Docker Containers vs Virtual Machines

CategoryDocker ContainersVirtual Machines
ArchitectureShared Host Operating System
Docker containers share the host operating system kernel. They are suited for situations where you want to run multiple applications over a single operating system kernel.
Separate Operating System
Virtual machines run on a hypervisor that emulates an entire operating system, including its kernel. They are suited for applications or servers that need to run on different operating system flavors
Resource UtilizationLess Resource Usage
Containers are more lightweight than VMs because they do not require a separate guest operating system. Multiple containers can run on a single host, sharing the host’s resources efficiently.
More Resource Usage
Virtual machines have their own guest OS, which consumes additional resources and limits the number of VMs that can be run on a given host.
Isolation and SecurityProcess Level Isolation
Containers provide process-level isolation, meaning each container is isolated from others on the same host.
Fully Isolated
Virtual machines offer stronger isolation by providing full isolation at the OS level. This makes VMs more suitable for running applications that require strict security or incompatible software requirements.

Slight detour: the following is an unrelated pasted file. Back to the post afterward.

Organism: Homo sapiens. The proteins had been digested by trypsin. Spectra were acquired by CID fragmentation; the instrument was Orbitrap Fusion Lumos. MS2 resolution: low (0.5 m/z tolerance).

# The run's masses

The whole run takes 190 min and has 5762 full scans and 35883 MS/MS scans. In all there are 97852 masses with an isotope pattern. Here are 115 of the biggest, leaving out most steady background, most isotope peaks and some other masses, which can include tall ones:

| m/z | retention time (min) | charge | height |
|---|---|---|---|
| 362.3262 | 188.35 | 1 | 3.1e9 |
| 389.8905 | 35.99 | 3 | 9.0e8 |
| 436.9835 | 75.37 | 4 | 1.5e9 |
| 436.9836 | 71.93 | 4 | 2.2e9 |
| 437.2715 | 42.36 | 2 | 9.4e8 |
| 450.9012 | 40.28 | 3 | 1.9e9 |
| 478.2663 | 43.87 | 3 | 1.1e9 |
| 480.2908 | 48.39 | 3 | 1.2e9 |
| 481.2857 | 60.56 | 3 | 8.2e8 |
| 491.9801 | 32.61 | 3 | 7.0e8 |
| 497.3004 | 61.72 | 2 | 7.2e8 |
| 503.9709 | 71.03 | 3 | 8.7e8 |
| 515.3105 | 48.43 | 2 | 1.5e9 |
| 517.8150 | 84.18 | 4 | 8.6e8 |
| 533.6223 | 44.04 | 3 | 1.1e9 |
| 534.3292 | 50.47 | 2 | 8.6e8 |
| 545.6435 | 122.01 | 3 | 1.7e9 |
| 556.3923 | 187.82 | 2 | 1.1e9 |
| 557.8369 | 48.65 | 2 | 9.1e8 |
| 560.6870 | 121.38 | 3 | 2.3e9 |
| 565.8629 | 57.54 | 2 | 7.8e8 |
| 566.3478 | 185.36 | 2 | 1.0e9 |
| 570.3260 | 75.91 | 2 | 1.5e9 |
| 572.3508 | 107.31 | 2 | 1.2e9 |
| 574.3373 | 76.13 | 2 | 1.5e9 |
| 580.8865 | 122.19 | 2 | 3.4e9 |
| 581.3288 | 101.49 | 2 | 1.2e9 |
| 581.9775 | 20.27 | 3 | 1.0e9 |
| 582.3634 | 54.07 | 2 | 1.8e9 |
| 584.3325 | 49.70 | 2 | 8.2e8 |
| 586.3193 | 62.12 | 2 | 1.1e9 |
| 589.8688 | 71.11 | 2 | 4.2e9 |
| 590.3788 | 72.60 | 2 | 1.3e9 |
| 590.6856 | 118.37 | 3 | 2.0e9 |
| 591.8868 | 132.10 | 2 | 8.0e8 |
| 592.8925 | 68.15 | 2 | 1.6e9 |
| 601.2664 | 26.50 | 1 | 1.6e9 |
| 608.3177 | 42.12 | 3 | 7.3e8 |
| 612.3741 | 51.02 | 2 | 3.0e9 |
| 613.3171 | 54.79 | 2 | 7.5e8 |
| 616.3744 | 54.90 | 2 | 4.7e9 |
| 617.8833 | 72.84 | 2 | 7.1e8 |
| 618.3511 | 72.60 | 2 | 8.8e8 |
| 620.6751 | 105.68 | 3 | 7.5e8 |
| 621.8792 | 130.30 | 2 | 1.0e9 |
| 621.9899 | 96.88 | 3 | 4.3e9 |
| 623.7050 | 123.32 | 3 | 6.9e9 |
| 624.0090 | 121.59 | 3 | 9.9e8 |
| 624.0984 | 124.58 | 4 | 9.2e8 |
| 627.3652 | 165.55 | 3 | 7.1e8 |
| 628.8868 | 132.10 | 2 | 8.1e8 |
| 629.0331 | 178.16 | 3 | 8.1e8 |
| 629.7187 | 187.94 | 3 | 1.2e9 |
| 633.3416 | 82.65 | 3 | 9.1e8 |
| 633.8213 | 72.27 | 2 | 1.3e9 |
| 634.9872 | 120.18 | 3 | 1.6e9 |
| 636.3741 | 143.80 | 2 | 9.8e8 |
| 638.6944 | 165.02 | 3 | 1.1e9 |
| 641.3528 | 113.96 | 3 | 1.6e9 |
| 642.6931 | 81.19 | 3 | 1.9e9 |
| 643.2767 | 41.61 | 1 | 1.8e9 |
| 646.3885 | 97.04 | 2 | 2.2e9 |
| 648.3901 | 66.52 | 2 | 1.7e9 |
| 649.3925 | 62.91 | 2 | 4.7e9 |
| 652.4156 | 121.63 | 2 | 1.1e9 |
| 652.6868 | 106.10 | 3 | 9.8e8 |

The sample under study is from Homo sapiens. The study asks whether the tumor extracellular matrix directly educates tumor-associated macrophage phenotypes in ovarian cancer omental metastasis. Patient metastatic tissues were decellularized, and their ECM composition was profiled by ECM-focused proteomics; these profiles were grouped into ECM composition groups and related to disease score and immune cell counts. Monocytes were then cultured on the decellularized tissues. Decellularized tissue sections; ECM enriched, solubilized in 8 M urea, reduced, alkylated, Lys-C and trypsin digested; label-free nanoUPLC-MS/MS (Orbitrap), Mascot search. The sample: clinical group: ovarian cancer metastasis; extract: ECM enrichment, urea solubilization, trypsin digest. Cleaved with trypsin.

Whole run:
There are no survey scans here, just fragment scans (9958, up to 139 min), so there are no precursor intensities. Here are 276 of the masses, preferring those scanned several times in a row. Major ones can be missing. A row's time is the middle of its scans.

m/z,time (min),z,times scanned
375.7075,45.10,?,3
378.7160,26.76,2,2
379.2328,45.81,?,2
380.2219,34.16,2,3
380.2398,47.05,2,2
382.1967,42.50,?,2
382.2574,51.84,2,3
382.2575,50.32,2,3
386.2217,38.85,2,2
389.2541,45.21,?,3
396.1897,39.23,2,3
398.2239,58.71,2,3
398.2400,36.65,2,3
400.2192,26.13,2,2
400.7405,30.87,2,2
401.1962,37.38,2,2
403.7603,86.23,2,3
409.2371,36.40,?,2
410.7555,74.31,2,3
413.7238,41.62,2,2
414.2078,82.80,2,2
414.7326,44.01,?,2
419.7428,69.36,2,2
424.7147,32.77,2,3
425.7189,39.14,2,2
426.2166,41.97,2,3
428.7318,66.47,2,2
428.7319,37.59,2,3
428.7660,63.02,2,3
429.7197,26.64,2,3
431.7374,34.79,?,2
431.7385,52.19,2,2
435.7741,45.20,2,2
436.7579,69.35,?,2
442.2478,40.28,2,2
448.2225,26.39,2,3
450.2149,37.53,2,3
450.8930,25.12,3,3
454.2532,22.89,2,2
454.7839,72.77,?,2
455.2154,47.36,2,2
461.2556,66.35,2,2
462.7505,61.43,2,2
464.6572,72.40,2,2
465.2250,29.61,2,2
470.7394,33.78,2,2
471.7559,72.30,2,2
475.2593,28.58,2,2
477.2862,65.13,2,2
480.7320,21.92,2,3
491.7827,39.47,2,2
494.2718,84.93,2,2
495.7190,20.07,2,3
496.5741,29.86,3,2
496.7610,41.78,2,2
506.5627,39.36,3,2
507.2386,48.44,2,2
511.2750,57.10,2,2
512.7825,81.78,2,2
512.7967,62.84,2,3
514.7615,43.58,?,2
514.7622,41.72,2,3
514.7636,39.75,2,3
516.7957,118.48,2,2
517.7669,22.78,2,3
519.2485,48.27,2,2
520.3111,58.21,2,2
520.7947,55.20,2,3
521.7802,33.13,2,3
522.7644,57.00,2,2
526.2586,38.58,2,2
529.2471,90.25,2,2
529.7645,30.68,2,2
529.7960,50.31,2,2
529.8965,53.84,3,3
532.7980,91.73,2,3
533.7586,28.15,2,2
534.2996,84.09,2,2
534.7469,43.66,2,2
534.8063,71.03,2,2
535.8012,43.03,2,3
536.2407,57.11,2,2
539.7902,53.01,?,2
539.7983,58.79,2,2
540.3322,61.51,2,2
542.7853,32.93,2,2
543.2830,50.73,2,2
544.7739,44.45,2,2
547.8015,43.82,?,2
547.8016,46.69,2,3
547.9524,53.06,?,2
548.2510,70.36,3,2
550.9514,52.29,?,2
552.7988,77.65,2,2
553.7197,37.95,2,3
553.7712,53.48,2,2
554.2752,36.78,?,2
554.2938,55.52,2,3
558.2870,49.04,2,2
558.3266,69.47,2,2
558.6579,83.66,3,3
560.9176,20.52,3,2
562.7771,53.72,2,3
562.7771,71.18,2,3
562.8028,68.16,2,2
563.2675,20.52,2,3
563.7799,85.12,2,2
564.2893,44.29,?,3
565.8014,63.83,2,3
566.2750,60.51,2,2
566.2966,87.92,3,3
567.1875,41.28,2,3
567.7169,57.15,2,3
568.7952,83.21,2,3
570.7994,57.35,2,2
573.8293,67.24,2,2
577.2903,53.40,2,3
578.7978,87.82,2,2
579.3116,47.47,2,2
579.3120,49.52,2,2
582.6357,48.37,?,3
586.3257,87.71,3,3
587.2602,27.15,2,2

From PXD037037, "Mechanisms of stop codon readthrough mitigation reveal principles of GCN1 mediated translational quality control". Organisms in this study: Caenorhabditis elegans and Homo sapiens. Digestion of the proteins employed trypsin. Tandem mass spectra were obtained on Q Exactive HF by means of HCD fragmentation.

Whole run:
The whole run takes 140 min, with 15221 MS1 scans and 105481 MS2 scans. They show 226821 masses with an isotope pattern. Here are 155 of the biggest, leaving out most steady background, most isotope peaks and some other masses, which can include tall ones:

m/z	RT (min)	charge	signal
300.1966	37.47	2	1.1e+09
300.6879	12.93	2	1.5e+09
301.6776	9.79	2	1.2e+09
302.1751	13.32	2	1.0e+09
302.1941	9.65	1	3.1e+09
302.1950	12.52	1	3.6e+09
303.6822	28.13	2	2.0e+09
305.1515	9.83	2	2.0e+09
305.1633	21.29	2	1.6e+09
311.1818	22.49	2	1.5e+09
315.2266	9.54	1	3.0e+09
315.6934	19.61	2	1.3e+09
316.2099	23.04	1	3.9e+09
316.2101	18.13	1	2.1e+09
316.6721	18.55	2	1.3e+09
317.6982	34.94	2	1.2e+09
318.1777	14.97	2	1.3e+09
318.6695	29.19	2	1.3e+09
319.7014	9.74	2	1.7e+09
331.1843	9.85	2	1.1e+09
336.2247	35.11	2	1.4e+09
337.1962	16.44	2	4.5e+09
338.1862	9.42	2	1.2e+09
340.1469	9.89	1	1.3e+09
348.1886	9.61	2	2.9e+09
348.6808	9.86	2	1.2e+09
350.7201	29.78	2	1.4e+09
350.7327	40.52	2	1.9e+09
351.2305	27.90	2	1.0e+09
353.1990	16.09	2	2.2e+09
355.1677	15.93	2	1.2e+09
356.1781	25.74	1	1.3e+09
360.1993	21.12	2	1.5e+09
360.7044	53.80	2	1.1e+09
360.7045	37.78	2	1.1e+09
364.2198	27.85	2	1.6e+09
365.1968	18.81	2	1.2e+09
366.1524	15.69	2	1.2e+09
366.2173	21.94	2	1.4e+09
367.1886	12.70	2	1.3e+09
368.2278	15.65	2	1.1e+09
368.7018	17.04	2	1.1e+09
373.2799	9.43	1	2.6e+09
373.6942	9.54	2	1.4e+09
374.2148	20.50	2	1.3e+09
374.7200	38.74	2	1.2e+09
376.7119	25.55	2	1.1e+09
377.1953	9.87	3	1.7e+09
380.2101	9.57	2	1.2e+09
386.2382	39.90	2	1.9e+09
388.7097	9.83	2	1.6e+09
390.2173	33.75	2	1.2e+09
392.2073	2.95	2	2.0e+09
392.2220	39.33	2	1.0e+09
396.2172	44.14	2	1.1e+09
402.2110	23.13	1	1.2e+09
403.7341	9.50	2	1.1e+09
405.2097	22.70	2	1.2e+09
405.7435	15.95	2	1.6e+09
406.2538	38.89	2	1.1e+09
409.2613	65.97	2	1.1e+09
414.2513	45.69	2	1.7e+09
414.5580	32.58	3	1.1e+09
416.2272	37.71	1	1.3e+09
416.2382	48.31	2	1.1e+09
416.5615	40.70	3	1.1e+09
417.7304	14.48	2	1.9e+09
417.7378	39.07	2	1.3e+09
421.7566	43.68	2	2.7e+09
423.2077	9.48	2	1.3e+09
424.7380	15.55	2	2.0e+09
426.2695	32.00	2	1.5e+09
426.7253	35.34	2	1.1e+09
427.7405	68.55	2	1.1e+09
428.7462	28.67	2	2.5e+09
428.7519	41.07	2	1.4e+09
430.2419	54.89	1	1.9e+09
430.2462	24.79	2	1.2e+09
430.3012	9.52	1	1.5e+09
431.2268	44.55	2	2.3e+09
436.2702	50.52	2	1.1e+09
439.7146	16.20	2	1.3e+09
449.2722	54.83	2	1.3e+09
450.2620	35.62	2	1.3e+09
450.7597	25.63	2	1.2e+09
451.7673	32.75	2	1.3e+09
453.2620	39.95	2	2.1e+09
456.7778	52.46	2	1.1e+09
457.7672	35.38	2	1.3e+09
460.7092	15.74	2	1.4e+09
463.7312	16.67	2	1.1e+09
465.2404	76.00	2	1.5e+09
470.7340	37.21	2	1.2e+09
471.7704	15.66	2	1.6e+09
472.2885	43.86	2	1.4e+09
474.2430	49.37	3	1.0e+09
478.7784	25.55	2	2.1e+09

PortabilityHighly Portable
Docker containers are highly portable since they encapsulate all the necessary dependencies within the container image. Containers can easily be moved across different environments, hosts, and cloud platforms.
Less Portable
Virtual machines require a hypervisor and an operating system to be installed, making them less portable and requiring more configuration when moving between environments.
Boot timeFast boot time
Containers can be instantiated in seconds.
Slow boot time
VMs can take several minutes to instantiate.

Docker Support in ASP.NET Core Projects

  1. For building, debugging, and running containerized ASP.NET Core applications for .NET Core, you have to use Visual Studio 2017 or later versions.
  2. To containerize an ASP.NET Core project, the project must target .NET Core.
  3. Both Windows or Linux containers are supported for ASP.NET Core applications
  4. If you want to add Docker support to your project using either Windows or Linux containers, make sure that a container of the same type must be running on the Docker host.
  5. Visual Studio Container Tools does not support adding Docker to existing ASP.NET Core projects targeting the .NET Framework. 
  6. Docker support can be added to both new and existing ASP.NET Core projects in Visual Studio.
  7. You can debug your ASP.NET Core application running inside a Docker container using Visual Studio or Visual Studio Code.
  8. A Dockerfile that contains instructions to build a Docker image for your application can be added in ASP.NET Core applications in which you specify the base image, copy the necessary files, and configure the container environment.

To be continued…

Hai Hoang

Hai Hoang

Engineering Manager at NashTech VN